his congressional critics prolonged
violence in Lebanon and now is en-
couraging Marxists in Central
"Unfortunately many in the Congress
seem to believe, they are still in the
troubled Vietnam era, with their only
task to be vocal critics, not responsible
partners in developing positive, prac-
tical programs to solve real problems,"
Reagan said in a speech.
THE administration pressed that
theme on and off the record, with one
senior White House official saying once
foreign plolicy is established,- in con-
sulation with Congress, legislators
should not publicly criticize the
president's foreign policy decision
when America lives are at stake, such
as sending U.S. Marines to Lebanon.
The official, who asked for
anonymity, said criticism should be re-
aimed to private meetings with
Reagan, letters, closed caucuses and
similar forums. This did not mean, he
said, that a president should be able to
pursue indefinitely a policy that was
clearly failing.
In his remarks, Reagan said military
force, or at least the threat of it, "must
remain an available part of America's

foreign policy."
"BUT, CLEARLY, the Congress is
less than wholly comfortable with both
the need for a military element in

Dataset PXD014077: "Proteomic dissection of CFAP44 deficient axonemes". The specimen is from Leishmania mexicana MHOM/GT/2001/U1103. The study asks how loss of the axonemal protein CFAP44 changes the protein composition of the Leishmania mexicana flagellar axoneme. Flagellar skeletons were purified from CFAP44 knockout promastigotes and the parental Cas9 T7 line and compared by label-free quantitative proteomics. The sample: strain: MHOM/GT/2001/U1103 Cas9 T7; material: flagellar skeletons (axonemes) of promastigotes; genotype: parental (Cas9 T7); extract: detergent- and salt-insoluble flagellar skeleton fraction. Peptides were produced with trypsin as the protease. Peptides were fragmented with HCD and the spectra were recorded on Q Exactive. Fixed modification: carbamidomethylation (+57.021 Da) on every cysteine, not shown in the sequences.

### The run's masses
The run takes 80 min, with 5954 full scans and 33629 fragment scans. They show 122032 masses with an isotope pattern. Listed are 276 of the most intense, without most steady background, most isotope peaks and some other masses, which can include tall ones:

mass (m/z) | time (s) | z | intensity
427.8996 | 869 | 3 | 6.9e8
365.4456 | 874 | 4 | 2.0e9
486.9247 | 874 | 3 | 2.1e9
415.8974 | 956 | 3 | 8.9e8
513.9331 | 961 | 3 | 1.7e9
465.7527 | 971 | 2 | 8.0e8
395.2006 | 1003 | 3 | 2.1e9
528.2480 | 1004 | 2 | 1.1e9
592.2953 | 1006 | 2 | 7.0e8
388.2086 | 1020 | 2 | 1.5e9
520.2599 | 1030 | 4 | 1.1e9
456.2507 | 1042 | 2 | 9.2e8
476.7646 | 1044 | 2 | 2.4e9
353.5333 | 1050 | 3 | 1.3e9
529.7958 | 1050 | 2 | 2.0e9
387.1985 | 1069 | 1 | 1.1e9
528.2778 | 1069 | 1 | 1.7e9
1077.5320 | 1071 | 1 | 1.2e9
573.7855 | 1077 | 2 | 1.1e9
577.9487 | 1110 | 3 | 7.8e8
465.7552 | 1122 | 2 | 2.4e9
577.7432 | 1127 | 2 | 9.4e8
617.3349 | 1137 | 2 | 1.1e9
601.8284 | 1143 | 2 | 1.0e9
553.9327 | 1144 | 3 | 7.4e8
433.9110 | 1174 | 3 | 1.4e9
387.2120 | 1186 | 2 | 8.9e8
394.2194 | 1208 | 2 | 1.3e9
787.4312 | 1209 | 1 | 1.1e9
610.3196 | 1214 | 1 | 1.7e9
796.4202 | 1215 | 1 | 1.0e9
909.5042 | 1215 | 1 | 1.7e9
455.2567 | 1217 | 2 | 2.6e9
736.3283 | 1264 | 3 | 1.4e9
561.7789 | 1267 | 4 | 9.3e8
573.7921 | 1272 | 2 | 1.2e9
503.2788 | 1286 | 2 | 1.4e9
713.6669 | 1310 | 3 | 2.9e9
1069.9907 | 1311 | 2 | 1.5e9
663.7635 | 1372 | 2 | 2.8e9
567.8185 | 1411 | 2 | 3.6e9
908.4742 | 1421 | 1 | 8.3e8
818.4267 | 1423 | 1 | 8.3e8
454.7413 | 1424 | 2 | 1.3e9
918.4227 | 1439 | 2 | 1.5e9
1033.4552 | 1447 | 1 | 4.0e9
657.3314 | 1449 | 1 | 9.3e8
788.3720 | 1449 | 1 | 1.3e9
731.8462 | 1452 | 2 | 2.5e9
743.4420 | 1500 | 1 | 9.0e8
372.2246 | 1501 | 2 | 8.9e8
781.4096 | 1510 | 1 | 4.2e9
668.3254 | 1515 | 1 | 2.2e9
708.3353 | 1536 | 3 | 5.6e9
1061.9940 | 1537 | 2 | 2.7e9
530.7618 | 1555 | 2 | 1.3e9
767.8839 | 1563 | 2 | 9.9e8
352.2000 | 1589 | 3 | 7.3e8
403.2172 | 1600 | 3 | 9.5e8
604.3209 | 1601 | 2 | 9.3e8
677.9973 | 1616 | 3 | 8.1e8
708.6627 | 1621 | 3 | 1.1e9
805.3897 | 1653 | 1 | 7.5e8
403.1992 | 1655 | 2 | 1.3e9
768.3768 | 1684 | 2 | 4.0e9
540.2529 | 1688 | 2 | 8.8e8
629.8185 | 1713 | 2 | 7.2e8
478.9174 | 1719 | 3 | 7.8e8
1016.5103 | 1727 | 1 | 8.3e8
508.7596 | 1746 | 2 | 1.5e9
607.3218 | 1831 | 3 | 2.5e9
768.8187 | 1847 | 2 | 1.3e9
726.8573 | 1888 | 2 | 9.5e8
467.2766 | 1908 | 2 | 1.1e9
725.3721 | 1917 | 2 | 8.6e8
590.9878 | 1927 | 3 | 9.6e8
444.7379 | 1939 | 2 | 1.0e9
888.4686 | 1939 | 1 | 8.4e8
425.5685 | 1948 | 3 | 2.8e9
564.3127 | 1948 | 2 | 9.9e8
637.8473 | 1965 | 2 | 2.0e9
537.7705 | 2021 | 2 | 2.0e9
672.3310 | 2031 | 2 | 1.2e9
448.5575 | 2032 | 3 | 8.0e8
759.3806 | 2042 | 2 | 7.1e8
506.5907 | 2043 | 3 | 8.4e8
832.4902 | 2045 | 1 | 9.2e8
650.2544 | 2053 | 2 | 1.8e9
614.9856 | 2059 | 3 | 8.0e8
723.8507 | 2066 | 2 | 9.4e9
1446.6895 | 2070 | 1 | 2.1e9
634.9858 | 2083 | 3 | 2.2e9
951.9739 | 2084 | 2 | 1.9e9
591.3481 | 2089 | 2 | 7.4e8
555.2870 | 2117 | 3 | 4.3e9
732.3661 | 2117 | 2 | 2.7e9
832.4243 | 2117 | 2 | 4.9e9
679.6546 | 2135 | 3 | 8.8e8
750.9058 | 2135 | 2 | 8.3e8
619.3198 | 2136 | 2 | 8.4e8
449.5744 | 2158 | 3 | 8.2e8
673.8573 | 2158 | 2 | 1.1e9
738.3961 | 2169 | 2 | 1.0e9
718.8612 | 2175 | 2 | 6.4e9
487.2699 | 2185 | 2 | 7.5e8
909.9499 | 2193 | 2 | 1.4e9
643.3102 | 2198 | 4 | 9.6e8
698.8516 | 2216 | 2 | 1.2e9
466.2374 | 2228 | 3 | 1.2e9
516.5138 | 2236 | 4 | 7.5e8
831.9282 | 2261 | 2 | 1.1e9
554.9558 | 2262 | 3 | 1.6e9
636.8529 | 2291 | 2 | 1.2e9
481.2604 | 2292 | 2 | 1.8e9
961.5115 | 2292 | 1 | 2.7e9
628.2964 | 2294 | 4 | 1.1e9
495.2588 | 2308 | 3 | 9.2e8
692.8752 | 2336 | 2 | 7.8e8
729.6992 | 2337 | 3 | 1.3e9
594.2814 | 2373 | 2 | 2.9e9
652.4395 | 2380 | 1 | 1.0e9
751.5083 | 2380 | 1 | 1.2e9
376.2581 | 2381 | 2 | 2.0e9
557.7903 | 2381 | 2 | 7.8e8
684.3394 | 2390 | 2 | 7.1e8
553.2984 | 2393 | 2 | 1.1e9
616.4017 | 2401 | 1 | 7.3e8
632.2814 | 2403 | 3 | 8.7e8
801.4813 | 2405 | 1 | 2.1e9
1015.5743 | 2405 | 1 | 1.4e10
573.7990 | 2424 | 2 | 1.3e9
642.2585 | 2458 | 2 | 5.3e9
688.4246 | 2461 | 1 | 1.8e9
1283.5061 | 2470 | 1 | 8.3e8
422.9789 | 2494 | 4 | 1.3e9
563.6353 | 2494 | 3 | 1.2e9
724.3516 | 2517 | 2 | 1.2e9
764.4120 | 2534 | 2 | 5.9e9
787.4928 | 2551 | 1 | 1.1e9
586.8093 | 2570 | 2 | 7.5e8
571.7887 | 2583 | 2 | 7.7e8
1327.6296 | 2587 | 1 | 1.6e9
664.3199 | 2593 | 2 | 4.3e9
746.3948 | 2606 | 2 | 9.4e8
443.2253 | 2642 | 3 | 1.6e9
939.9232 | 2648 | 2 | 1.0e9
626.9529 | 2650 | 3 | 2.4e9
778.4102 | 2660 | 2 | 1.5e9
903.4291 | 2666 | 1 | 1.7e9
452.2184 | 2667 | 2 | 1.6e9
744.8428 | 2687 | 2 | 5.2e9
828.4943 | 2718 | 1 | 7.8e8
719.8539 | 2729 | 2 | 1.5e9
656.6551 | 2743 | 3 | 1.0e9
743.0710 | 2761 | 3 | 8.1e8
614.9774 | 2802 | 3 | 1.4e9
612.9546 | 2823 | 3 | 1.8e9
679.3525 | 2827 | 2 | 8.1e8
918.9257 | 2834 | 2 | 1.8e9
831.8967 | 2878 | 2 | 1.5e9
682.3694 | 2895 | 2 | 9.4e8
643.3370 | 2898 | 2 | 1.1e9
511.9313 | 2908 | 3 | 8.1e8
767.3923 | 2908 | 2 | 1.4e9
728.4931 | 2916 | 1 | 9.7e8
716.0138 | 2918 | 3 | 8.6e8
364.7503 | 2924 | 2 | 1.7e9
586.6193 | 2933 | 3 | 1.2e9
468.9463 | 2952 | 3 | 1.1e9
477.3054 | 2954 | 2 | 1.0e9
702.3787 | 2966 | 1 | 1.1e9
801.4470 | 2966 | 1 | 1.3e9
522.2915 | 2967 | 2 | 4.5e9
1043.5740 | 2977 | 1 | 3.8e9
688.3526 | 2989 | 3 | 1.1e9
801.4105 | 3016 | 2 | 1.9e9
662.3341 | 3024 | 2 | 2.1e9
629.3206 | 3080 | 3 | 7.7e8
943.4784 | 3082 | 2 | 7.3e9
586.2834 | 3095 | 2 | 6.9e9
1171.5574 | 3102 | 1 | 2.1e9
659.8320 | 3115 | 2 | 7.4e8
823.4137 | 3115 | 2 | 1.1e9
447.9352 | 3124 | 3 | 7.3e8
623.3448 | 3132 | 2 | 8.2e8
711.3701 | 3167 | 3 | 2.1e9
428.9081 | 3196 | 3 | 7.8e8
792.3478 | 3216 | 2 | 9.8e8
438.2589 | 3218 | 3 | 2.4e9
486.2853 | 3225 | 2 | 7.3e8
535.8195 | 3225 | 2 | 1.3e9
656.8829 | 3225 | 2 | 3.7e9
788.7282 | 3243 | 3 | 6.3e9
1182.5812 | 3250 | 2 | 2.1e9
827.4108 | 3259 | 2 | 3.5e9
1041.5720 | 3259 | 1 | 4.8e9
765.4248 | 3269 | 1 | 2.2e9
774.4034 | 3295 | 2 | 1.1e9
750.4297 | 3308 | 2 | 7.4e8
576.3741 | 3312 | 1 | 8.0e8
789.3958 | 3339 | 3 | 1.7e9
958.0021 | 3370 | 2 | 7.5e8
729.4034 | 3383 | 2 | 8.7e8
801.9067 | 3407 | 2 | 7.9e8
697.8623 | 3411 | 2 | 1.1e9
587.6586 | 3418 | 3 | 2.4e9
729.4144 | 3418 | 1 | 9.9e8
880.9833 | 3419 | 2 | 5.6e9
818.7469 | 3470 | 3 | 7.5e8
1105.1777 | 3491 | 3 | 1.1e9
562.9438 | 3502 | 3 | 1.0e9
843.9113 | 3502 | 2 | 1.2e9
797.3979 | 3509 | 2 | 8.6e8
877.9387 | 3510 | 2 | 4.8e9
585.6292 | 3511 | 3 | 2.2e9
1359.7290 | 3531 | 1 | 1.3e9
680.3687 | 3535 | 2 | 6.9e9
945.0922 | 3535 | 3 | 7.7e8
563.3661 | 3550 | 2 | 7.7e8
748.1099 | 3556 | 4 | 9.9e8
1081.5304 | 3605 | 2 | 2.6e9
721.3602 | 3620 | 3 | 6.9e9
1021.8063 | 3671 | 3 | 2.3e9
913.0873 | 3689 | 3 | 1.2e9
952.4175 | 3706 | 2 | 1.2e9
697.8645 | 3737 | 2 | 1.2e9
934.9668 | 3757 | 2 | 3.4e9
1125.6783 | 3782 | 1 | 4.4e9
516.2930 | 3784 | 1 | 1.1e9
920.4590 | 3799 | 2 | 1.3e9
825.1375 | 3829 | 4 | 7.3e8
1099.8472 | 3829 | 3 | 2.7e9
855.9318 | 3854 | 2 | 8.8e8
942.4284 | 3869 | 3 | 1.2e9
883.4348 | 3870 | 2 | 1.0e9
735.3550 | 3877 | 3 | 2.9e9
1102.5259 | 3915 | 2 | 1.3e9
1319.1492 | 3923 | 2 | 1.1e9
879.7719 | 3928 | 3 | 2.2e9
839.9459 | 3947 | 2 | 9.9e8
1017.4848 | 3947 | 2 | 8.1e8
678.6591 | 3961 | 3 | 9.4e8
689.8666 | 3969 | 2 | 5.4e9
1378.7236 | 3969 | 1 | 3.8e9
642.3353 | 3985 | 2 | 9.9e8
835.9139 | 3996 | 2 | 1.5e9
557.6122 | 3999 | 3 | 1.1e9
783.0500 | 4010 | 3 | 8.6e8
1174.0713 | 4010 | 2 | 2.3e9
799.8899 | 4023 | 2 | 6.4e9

foreign policy, and its own respon-
sibility to deal with that element."
His speech at the Georgetown
University Center for Strategic and In-
ternatinal Studies was delivered as his
policies came under increasingly sharp
criticism from Democratic presidential
candidates and House Speaker Thomas
O'Neill said Thursday that Reagan
was trying to make Congress a
scapegoat for the failure of U.S. policy
in Lebanon. During a debate among'
Democratic candidates, Sen. Gary Hart
of Colorado said Reagan "frightens me
to death" on the issue of nuclear arms.
REAGAN'S audience sat silently
throughout his speech and applauded
only at the conclusion.
' Reagan complained in his speech that
Congress had demanded a larger role in
shaping foreign plolicy but did not
always act responsibly.
He said "second-guessing" in
Congress about keeping Marines in
Lebanon "severely undermined our
policy. It hindered the ability of our
diplomats to negotiate, encouraged
more intransigence from the Syrians
and prolonged the violence."

Daily Photo by BRIAN MASCK
Susan Oliff of the Ann Arbor Coalition Against Rape collects donations at the
corner of State and North University yesterday. AACAR is soliciting funds
for its annual Take Back the Night March Friday, April 20. The march,
restricted to women, is to demonstrate that women can rely on each other
for safety at night.
Te acherschaged with

Court issues opinion on
De Lorean video tapes,

LOS ANGELES - A judge revoked
bail yesterday for five preschool
teachers charged with a decade of
sexual abuse against pupils, saying the
chidren's testimony and new
allegations by prosecutors indicated a
"vast conspiracy" against the
youngsters and their parents..
Deputy District Attorney Lael Rubin
displayed a chart outlining a total of 391
new allegations of molestations, photo
sessions and threats by the seven